How Can I Love Someone Who Hurts Me: Understanding the Trauma Bond

By Jenn Rockefeller

Following the escape from an abusive relationship, many survivors ask themselves how they could ever have loved someone who hurt them so badly. Whether it was physical, emotional, mental, sexual or financial abuse, survivors face the confusing realization that they poured their hearts into a relationship that deeply hurt them.

The term “trauma bond” is the reason behind such a strong pull to someone who hurt you so deeply. What is a trauma bond and why does it have such a profound influence over our lives?

Unhealthy attachment

A trauma bond is a type of unhealthy attachment to an abuser. The abuser will create this bond by luring you in with false promises – promises of love, friendship, a happy home. Your happily-ever-after. But these promises are soon forgotten and give way to periods of anger, bitterness, rage and jealousy. But then, just as quickly, the “good times” return.

Underneath the umbrella of the term trauma bond is the term dosing – giving the victims small doses of those good times to keep them coming back. Another term under this same umbrella is the term intermittent reinforcement – a type of abusive seduction that keeps the victim hooked. Hooked with the hope that maybe, just maybe, the relationship will work out. That you will get your happily-ever-after.

Intermittent reinforcement

This term can be broken down into two parts – intermittent and reinforcement. Intermittent is the sporadic and irregular timing of a particular action. Reinforcement is process of encouraging a desired behavior by handing out a reward.

So when the term intermittent reinforcement is used in the realm of domestic violence, it is suggested that abusers use this form of abuse to extract a certain type of behavior from their victims. It refers to the instances when the abusers mix the good times in to cloud the victim’s mind and make them forget about the abuse. The victims will then struggle to figure out why the abuse happened and what they can do to “be better” or improve their behavior the way the abuser may allude to. That is an illusion because no matter what the victim does or doesn’t do, nothing will be good enough for the abuser.

Think of it this way: The abusers dole out rewards when their victims “fall in line” with their “punishments.” That is, maybe the abuser will reward the victim with a hug, or a smile, or even a night out on the town for “listening” to them or for “doing as they are told.” It is almost like how Ivan Pavlov rang a bell to get his dogs to salivate in his work with classic conditioning. Abusers rely on this type of conditioning, too. They condition us to come to expect (and accept) a certain type of behavior and be “rewarded” for it.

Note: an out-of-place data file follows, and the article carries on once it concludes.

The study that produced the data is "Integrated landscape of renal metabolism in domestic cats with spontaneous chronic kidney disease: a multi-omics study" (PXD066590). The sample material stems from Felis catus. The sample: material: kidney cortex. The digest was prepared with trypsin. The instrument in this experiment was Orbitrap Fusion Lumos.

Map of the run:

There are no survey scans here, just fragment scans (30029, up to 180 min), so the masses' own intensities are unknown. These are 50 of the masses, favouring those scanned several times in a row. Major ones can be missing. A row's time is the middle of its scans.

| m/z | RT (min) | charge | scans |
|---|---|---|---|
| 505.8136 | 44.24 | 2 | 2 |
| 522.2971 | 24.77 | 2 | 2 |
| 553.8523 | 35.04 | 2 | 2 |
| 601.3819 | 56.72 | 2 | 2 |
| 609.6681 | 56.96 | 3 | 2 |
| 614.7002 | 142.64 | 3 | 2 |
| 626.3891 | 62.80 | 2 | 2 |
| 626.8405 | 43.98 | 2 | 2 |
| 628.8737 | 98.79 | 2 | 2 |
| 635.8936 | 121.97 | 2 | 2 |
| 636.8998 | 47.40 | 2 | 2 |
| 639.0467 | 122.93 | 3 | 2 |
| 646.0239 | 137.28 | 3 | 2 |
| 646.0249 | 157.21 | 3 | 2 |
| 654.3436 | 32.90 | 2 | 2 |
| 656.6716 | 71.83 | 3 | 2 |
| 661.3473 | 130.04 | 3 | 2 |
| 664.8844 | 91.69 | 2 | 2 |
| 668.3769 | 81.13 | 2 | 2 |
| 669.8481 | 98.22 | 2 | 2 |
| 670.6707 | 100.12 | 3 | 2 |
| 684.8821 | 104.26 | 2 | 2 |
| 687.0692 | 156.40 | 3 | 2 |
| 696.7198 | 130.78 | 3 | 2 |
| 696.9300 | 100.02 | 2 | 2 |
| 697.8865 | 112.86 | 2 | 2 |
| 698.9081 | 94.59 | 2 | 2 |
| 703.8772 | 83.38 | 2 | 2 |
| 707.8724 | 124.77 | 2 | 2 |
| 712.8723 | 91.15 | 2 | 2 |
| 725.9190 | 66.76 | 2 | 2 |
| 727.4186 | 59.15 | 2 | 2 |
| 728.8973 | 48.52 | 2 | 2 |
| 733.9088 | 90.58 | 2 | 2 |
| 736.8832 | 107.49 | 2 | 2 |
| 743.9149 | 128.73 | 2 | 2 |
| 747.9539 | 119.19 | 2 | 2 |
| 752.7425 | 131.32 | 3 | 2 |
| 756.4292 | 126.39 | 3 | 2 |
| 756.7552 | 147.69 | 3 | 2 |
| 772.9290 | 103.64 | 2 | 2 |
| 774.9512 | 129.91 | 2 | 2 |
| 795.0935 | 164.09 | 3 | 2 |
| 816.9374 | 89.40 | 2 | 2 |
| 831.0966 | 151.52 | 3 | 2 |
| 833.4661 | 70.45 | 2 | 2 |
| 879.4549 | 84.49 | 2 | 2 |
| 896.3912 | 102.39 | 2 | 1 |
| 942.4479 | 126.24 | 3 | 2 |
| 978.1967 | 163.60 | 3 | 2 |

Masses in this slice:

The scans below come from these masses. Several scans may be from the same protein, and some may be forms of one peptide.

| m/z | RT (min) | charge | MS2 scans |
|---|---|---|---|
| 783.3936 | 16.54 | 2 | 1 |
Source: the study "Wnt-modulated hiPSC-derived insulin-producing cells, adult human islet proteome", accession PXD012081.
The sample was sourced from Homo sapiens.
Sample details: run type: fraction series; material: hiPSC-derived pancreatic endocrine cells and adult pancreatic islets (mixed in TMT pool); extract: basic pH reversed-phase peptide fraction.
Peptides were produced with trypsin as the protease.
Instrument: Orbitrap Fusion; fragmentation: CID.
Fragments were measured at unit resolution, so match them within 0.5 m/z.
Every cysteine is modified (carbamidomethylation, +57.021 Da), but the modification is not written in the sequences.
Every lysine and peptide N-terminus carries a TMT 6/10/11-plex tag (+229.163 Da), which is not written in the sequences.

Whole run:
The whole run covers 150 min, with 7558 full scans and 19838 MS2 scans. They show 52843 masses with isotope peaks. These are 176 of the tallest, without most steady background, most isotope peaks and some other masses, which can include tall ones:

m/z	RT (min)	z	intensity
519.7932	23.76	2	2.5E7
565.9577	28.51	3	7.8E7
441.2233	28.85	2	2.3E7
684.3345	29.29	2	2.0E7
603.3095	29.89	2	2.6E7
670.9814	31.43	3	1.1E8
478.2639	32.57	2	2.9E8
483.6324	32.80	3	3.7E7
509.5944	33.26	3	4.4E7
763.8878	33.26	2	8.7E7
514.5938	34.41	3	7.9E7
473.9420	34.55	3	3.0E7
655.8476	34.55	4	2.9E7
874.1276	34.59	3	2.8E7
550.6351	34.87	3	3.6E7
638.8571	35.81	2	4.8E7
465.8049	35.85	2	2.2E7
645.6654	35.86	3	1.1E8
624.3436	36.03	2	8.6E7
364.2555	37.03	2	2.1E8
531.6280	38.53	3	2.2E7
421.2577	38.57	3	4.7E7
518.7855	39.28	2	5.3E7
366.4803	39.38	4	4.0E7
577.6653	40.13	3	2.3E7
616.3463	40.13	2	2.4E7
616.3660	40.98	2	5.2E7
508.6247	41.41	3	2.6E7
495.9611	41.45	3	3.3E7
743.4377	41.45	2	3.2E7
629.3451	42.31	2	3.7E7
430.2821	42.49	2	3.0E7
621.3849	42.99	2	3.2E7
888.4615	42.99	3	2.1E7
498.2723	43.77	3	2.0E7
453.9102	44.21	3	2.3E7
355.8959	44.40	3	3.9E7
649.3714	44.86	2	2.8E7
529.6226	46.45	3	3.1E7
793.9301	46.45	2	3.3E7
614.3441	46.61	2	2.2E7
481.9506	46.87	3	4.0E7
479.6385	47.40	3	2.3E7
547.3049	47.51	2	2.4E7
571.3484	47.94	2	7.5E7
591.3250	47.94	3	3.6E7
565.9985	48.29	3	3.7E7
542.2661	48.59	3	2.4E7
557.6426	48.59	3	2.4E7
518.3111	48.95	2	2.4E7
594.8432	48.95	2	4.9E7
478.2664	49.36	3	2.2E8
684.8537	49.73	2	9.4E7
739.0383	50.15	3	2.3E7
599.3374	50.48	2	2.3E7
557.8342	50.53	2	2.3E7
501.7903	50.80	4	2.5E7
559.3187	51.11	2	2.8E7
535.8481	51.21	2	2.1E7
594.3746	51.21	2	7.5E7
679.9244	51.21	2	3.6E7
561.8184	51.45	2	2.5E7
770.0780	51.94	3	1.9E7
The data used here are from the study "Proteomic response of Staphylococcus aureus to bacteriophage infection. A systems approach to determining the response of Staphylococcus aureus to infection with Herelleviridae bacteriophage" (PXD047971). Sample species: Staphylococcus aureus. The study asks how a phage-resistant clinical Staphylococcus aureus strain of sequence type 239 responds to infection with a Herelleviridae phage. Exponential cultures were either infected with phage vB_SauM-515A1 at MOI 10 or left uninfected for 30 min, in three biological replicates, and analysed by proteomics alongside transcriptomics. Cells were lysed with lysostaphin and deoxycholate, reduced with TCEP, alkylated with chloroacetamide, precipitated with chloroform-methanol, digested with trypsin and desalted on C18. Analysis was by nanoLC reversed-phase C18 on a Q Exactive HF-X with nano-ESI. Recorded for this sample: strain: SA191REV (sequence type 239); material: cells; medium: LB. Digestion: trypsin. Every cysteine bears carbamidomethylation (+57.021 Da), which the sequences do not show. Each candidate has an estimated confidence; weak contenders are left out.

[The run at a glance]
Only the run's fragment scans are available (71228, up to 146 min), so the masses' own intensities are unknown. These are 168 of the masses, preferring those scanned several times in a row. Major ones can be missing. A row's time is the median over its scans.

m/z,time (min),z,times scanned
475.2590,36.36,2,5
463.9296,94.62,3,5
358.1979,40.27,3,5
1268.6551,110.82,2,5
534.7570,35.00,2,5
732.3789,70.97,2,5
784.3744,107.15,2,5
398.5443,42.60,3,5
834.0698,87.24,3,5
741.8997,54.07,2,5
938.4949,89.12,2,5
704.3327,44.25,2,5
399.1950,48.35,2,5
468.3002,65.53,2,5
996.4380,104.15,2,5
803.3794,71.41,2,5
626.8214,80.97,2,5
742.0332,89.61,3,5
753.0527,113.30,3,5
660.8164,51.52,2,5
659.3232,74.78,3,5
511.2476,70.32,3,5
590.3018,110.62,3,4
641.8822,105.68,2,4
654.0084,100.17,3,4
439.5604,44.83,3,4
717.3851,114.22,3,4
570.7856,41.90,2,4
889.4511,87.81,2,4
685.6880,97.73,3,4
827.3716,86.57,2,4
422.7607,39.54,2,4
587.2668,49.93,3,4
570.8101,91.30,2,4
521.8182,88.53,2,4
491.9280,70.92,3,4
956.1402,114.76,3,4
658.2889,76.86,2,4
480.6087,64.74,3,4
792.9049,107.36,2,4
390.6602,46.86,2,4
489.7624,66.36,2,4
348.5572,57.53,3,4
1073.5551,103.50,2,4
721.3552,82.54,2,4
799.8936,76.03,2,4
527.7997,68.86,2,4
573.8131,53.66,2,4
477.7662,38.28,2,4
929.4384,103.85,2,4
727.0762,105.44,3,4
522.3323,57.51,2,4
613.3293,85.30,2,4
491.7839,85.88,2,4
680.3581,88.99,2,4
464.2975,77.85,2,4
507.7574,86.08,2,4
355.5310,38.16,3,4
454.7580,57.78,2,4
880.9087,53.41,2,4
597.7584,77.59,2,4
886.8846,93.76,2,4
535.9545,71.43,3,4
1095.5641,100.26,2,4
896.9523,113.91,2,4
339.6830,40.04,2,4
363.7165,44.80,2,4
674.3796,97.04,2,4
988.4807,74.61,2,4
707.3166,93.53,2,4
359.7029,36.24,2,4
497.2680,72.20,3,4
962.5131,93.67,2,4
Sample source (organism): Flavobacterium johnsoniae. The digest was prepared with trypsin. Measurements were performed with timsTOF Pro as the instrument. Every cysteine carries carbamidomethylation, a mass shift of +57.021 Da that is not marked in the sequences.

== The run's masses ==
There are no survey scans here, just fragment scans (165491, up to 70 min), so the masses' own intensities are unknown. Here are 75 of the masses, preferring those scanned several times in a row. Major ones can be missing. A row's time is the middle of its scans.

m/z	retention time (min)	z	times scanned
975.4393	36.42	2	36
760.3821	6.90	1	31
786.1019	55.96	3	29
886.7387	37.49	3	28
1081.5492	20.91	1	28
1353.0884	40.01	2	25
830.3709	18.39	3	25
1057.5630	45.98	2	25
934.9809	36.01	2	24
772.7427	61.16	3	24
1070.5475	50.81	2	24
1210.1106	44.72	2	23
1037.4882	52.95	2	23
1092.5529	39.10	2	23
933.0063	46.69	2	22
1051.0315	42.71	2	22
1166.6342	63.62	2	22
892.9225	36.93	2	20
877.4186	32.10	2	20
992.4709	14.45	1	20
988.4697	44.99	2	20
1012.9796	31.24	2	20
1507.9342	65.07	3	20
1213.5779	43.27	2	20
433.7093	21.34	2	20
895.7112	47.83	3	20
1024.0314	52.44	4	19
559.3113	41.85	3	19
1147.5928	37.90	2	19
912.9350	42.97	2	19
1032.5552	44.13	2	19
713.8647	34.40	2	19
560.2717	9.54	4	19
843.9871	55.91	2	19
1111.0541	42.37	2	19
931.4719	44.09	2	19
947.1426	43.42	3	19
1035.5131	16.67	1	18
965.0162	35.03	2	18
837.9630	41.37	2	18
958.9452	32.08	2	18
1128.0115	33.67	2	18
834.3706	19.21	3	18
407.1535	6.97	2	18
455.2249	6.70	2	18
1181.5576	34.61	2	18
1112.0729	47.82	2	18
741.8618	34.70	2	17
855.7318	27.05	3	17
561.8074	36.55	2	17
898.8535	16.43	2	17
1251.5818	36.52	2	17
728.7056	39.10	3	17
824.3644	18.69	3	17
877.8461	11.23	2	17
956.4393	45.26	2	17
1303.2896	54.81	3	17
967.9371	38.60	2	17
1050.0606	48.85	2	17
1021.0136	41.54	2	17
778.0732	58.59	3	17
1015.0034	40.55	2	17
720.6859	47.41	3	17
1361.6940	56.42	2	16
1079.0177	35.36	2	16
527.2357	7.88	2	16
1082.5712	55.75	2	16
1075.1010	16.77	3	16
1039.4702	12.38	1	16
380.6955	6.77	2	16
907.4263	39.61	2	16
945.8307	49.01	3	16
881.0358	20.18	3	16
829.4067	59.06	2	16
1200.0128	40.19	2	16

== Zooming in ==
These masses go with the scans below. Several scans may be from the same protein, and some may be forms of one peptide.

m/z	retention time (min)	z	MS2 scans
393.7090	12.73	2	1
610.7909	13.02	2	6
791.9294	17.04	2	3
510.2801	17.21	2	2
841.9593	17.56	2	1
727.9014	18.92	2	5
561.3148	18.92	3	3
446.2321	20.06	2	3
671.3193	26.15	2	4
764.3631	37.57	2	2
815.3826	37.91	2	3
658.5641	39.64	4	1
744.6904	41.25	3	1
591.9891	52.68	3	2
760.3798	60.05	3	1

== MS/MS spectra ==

But these seemingly good times do not last.

Why trauma bonds work

In the beginning, abusers are like poker players – they never reveal their full hand. They don’t reveal who they are at first. This is why victims only see the good times. The times that are full of loving gestures (flowers, dinners at expensive restaurants, etc), poetic soliloquies filled with love, and even fun times filled with laughter. It is all of these things that cause the victim to first fall for the abuser. Because that is the side that the abuser chose to show to the victim. They give their victims crumbs of affection, then blindside them with intense abuse, only to return to the loving partner the victim first fell in love with.

During the times when the abuse is at its worst, victims often think that they may have the strength to leave, despite loving the abuser so much. But then the abuser turns on the charm with promises of therapy, love and wanting to work it out.

When those “promises” are made, the victim holds out hope that the good times will return. That the person the victim fell in love with will return. The victims catch glimpses of those good times during the intermittent phase when the abuser brings out the “good side” again to keep the victim “in line” and to reel them back in.

That is why trauma bonds work. That is why so many survivors have found it so difficult to understand what happened and why they struggle to come to terms with the love they felt for the abuser. Once the fog begins to clear from the victims’ minds, they will begin to understand that what they had with the abuser was never real and that it was just a façade.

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